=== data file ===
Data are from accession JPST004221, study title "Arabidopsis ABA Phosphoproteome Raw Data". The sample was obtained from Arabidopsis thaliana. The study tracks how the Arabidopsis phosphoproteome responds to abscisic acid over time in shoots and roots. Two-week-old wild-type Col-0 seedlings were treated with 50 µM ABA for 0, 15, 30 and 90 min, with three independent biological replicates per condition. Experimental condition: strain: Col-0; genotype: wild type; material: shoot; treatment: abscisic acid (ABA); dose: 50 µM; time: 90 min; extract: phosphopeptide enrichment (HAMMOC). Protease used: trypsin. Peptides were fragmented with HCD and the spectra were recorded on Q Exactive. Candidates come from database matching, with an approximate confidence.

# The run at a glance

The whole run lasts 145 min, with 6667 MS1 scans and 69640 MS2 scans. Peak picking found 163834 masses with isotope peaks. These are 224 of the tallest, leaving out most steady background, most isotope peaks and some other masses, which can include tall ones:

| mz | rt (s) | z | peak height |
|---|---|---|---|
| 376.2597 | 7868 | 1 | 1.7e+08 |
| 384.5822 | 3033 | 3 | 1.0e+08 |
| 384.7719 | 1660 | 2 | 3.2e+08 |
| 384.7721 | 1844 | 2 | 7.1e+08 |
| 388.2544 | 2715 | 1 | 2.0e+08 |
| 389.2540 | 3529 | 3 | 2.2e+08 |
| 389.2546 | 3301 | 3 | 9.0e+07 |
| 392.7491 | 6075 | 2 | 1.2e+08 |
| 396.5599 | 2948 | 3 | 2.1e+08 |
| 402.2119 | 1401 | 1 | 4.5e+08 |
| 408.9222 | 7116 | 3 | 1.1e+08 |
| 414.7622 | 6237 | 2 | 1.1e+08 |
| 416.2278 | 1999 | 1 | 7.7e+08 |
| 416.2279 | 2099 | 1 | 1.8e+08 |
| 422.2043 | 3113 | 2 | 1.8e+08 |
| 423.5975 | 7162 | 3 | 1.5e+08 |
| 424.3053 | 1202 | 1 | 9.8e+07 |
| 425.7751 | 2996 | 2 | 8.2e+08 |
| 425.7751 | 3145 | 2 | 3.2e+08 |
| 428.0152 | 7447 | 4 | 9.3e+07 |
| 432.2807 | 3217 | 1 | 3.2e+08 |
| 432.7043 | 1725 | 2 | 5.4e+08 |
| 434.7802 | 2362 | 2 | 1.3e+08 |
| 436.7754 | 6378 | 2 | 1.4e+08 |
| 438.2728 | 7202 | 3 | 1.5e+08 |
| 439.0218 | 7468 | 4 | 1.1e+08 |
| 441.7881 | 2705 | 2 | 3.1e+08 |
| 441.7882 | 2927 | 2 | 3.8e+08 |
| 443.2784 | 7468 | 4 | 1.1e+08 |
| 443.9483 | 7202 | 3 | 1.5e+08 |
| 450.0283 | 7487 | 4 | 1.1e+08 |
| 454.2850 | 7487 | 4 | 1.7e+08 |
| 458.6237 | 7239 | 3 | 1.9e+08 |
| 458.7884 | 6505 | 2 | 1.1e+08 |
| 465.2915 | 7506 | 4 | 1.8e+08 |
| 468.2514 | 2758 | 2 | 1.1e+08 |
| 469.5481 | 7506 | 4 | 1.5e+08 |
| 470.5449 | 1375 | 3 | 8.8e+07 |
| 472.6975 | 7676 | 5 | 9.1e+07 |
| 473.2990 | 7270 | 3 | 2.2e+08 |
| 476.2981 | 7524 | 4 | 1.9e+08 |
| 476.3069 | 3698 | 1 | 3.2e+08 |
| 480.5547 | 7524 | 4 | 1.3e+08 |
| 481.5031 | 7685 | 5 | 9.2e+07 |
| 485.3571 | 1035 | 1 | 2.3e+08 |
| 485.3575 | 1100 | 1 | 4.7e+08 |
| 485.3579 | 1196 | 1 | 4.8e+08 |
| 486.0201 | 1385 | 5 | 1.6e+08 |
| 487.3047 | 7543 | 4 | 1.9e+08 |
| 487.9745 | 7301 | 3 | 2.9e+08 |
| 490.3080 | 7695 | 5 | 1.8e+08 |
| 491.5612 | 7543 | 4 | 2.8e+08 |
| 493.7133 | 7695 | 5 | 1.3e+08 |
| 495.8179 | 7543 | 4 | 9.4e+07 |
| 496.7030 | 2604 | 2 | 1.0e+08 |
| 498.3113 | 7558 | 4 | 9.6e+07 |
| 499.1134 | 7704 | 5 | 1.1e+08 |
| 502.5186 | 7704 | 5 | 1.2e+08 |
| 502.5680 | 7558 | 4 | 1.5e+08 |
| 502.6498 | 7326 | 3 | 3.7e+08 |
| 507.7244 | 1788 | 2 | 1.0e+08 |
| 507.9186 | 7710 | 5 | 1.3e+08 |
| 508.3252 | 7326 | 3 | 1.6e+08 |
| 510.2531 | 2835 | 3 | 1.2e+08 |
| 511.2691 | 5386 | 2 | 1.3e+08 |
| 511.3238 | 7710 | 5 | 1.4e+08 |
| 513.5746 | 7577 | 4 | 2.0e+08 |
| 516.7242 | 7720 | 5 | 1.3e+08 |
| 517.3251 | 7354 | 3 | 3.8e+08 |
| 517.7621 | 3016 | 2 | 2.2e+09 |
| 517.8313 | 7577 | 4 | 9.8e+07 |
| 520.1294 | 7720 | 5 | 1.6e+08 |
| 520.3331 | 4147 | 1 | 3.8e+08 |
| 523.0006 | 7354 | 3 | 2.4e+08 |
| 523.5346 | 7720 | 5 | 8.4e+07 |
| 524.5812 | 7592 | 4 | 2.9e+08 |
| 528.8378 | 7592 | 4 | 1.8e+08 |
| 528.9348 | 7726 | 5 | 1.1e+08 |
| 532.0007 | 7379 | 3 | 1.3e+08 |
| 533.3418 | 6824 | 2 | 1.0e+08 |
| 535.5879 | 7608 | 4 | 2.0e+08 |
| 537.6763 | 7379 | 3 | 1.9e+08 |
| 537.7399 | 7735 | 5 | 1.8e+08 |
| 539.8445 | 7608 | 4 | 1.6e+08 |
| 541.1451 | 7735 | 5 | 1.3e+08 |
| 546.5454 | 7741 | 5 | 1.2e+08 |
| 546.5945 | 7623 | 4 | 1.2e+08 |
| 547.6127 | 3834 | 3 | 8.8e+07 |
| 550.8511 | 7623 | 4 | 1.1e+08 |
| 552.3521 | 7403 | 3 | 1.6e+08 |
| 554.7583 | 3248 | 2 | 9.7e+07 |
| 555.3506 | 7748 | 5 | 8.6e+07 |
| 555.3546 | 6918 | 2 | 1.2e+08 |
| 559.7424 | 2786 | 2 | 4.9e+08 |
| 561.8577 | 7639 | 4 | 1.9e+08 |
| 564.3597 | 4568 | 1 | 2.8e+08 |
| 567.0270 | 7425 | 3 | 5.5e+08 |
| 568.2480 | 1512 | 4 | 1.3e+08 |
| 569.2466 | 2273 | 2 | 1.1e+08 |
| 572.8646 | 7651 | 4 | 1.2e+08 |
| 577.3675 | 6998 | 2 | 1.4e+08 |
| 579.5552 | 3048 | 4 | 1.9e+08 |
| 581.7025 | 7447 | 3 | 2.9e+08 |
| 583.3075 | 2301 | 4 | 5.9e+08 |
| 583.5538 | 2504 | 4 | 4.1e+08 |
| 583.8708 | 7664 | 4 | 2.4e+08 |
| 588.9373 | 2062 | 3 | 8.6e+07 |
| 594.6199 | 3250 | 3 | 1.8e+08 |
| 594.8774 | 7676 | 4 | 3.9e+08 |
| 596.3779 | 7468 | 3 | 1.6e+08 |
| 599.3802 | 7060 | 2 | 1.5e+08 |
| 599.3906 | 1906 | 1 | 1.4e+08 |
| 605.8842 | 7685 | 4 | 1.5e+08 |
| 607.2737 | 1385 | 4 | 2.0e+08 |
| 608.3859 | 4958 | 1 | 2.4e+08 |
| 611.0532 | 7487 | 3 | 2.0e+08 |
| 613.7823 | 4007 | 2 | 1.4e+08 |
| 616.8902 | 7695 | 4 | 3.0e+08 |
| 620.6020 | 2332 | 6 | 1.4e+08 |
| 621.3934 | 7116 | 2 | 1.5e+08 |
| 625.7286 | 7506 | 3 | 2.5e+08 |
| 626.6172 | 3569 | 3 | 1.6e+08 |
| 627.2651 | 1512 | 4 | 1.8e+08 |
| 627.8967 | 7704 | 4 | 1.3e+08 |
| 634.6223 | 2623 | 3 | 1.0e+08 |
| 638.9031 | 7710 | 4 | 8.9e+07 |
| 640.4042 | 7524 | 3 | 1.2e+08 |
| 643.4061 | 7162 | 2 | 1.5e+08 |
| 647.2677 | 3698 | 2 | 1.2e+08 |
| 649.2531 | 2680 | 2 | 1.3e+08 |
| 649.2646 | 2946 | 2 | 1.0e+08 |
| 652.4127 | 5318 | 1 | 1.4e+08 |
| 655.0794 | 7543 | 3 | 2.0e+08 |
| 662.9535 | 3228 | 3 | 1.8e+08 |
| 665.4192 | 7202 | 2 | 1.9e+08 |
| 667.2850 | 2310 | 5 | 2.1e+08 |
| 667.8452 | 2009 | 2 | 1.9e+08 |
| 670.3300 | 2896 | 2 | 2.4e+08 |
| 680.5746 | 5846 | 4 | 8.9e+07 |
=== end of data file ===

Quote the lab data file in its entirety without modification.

Data are from accession JPST004221, study title "Arabidopsis ABA Phosphoproteome Raw Data". The sample was obtained from Arabidopsis thaliana. The study tracks how the Arabidopsis phosphoproteome responds to abscisic acid over time in shoots and roots. Two-week-old wild-type Col-0 seedlings were treated with 50 µM ABA for 0, 15, 30 and 90 min, with three independent biological replicates per condition. Experimental condition: strain: Col-0; genotype: wild type; material: shoot; treatment: abscisic acid (ABA); dose: 50 µM; time: 90 min; extract: phosphopeptide enrichment (HAMMOC). Protease used: trypsin. Peptides were fragmented with HCD and the spectra were recorded on Q Exactive. Candidates come from database matching, with an approximate confidence.

# The run at a glance

The whole run lasts 145 min, with 6667 MS1 scans and 69640 MS2 scans. Peak picking found 163834 masses with isotope peaks. These are 224 of the tallest, leaving out most steady background, most isotope peaks and some other masses, which can include tall ones:

| mz | rt (s) | z | peak height |
|---|---|---|---|
| 376.2597 | 7868 | 1 | 1.7e+08 |
| 384.5822 | 3033 | 3 | 1.0e+08 |
| 384.7719 | 1660 | 2 | 3.2e+08 |
| 384.7721 | 1844 | 2 | 7.1e+08 |
| 388.2544 | 2715 | 1 | 2.0e+08 |
| 389.2540 | 3529 | 3 | 2.2e+08 |
| 389.2546 | 3301 | 3 | 9.0e+07 |
| 392.7491 | 6075 | 2 | 1.2e+08 |
| 396.5599 | 2948 | 3 | 2.1e+08 |
| 402.2119 | 1401 | 1 | 4.5e+08 |
| 408.9222 | 7116 | 3 | 1.1e+08 |
| 414.7622 | 6237 | 2 | 1.1e+08 |
| 416.2278 | 1999 | 1 | 7.7e+08 |
| 416.2279 | 2099 | 1 | 1.8e+08 |
| 422.2043 | 3113 | 2 | 1.8e+08 |
| 423.5975 | 7162 | 3 | 1.5e+08 |
| 424.3053 | 1202 | 1 | 9.8e+07 |
| 425.7751 | 2996 | 2 | 8.2e+08 |
| 425.7751 | 3145 | 2 | 3.2e+08 |
| 428.0152 | 7447 | 4 | 9.3e+07 |
| 432.2807 | 3217 | 1 | 3.2e+08 |
| 432.7043 | 1725 | 2 | 5.4e+08 |
| 434.7802 | 2362 | 2 | 1.3e+08 |
| 436.7754 | 6378 | 2 | 1.4e+08 |
| 438.2728 | 7202 | 3 | 1.5e+08 |
| 439.0218 | 7468 | 4 | 1.1e+08 |
| 441.7881 | 2705 | 2 | 3.1e+08 |
| 441.7882 | 2927 | 2 | 3.8e+08 |
| 443.2784 | 7468 | 4 | 1.1e+08 |
| 443.9483 | 7202 | 3 | 1.5e+08 |
| 450.0283 | 7487 | 4 | 1.1e+08 |
| 454.2850 | 7487 | 4 | 1.7e+08 |
| 458.6237 | 7239 | 3 | 1.9e+08 |
| 458.7884 | 6505 | 2 | 1.1e+08 |
| 465.2915 | 7506 | 4 | 1.8e+08 |
| 468.2514 | 2758 | 2 | 1.1e+08 |
| 469.5481 | 7506 | 4 | 1.5e+08 |
| 470.5449 | 1375 | 3 | 8.8e+07 |
| 472.6975 | 7676 | 5 | 9.1e+07 |
| 473.2990 | 7270 | 3 | 2.2e+08 |
| 476.2981 | 7524 | 4 | 1.9e+08 |
| 476.3069 | 3698 | 1 | 3.2e+08 |
| 480.5547 | 7524 | 4 | 1.3e+08 |
| 481.5031 | 7685 | 5 | 9.2e+07 |
| 485.3571 | 1035 | 1 | 2.3e+08 |
| 485.3575 | 1100 | 1 | 4.7e+08 |
| 485.3579 | 1196 | 1 | 4.8e+08 |
| 486.0201 | 1385 | 5 | 1.6e+08 |
| 487.3047 | 7543 | 4 | 1.9e+08 |
| 487.9745 | 7301 | 3 | 2.9e+08 |
| 490.3080 | 7695 | 5 | 1.8e+08 |
| 491.5612 | 7543 | 4 | 2.8e+08 |
| 493.7133 | 7695 | 5 | 1.3e+08 |
| 495.8179 | 7543 | 4 | 9.4e+07 |
| 496.7030 | 2604 | 2 | 1.0e+08 |
| 498.3113 | 7558 | 4 | 9.6e+07 |
| 499.1134 | 7704 | 5 | 1.1e+08 |
| 502.5186 | 7704 | 5 | 1.2e+08 |
| 502.5680 | 7558 | 4 | 1.5e+08 |
| 502.6498 | 7326 | 3 | 3.7e+08 |
| 507.7244 | 1788 | 2 | 1.0e+08 |
| 507.9186 | 7710 | 5 | 1.3e+08 |
| 508.3252 | 7326 | 3 | 1.6e+08 |
| 510.2531 | 2835 | 3 | 1.2e+08 |
| 511.2691 | 5386 | 2 | 1.3e+08 |
| 511.3238 | 7710 | 5 | 1.4e+08 |
| 513.5746 | 7577 | 4 | 2.0e+08 |
| 516.7242 | 7720 | 5 | 1.3e+08 |
| 517.3251 | 7354 | 3 | 3.8e+08 |
| 517.7621 | 3016 | 2 | 2.2e+09 |
| 517.8313 | 7577 | 4 | 9.8e+07 |
| 520.1294 | 7720 | 5 | 1.6e+08 |
| 520.3331 | 4147 | 1 | 3.8e+08 |
| 523.0006 | 7354 | 3 | 2.4e+08 |
| 523.5346 | 7720 | 5 | 8.4e+07 |
| 524.5812 | 7592 | 4 | 2.9e+08 |
| 528.8378 | 7592 | 4 | 1.8e+08 |
| 528.9348 | 7726 | 5 | 1.1e+08 |
| 532.0007 | 7379 | 3 | 1.3e+08 |
| 533.3418 | 6824 | 2 | 1.0e+08 |
| 535.5879 | 7608 | 4 | 2.0e+08 |
| 537.6763 | 7379 | 3 | 1.9e+08 |
| 537.7399 | 7735 | 5 | 1.8e+08 |
| 539.8445 | 7608 | 4 | 1.6e+08 |
| 541.1451 | 7735 | 5 | 1.3e+08 |
| 546.5454 | 7741 | 5 | 1.2e+08 |
| 546.5945 | 7623 | 4 | 1.2e+08 |
| 547.6127 | 3834 | 3 | 8.8e+07 |
| 550.8511 | 7623 | 4 | 1.1e+08 |
| 552.3521 | 7403 | 3 | 1.6e+08 |
| 554.7583 | 3248 | 2 | 9.7e+07 |
| 555.3506 | 7748 | 5 | 8.6e+07 |
| 555.3546 | 6918 | 2 | 1.2e+08 |
| 559.7424 | 2786 | 2 | 4.9e+08 |
| 561.8577 | 7639 | 4 | 1.9e+08 |
| 564.3597 | 4568 | 1 | 2.8e+08 |
| 567.0270 | 7425 | 3 | 5.5e+08 |
| 568.2480 | 1512 | 4 | 1.3e+08 |
| 569.2466 | 2273 | 2 | 1.1e+08 |
| 572.8646 | 7651 | 4 | 1.2e+08 |
| 577.3675 | 6998 | 2 | 1.4e+08 |
| 579.5552 | 3048 | 4 | 1.9e+08 |
| 581.7025 | 7447 | 3 | 2.9e+08 |
| 583.3075 | 2301 | 4 | 5.9e+08 |
| 583.5538 | 2504 | 4 | 4.1e+08 |
| 583.8708 | 7664 | 4 | 2.4e+08 |
| 588.9373 | 2062 | 3 | 8.6e+07 |
| 594.6199 | 3250 | 3 | 1.8e+08 |
| 594.8774 | 7676 | 4 | 3.9e+08 |
| 596.3779 | 7468 | 3 | 1.6e+08 |
| 599.3802 | 7060 | 2 | 1.5e+08 |
| 599.3906 | 1906 | 1 | 1.4e+08 |
| 605.8842 | 7685 | 4 | 1.5e+08 |
| 607.2737 | 1385 | 4 | 2.0e+08 |
| 608.3859 | 4958 | 1 | 2.4e+08 |
| 611.0532 | 7487 | 3 | 2.0e+08 |
| 613.7823 | 4007 | 2 | 1.4e+08 |
| 616.8902 | 7695 | 4 | 3.0e+08 |
| 620.6020 | 2332 | 6 | 1.4e+08 |
| 621.3934 | 7116 | 2 | 1.5e+08 |
| 625.7286 | 7506 | 3 | 2.5e+08 |
| 626.6172 | 3569 | 3 | 1.6e+08 |
| 627.2651 | 1512 | 4 | 1.8e+08 |
| 627.8967 | 7704 | 4 | 1.3e+08 |
| 634.6223 | 2623 | 3 | 1.0e+08 |
| 638.9031 | 7710 | 4 | 8.9e+07 |
| 640.4042 | 7524 | 3 | 1.2e+08 |
| 643.4061 | 7162 | 2 | 1.5e+08 |
| 647.2677 | 3698 | 2 | 1.2e+08 |
| 649.2531 | 2680 | 2 | 1.3e+08 |
| 649.2646 | 2946 | 2 | 1.0e+08 |
| 652.4127 | 5318 | 1 | 1.4e+08 |
| 655.0794 | 7543 | 3 | 2.0e+08 |
| 662.9535 | 3228 | 3 | 1.8e+08 |
| 665.4192 | 7202 | 2 | 1.9e+08 |
| 667.2850 | 2310 | 5 | 2.1e+08 |
| 667.8452 | 2009 | 2 | 1.9e+08 |
| 670.3300 | 2896 | 2 | 2.4e+08 |
| 680.5746 | 5846 | 4 | 8.9e+07 |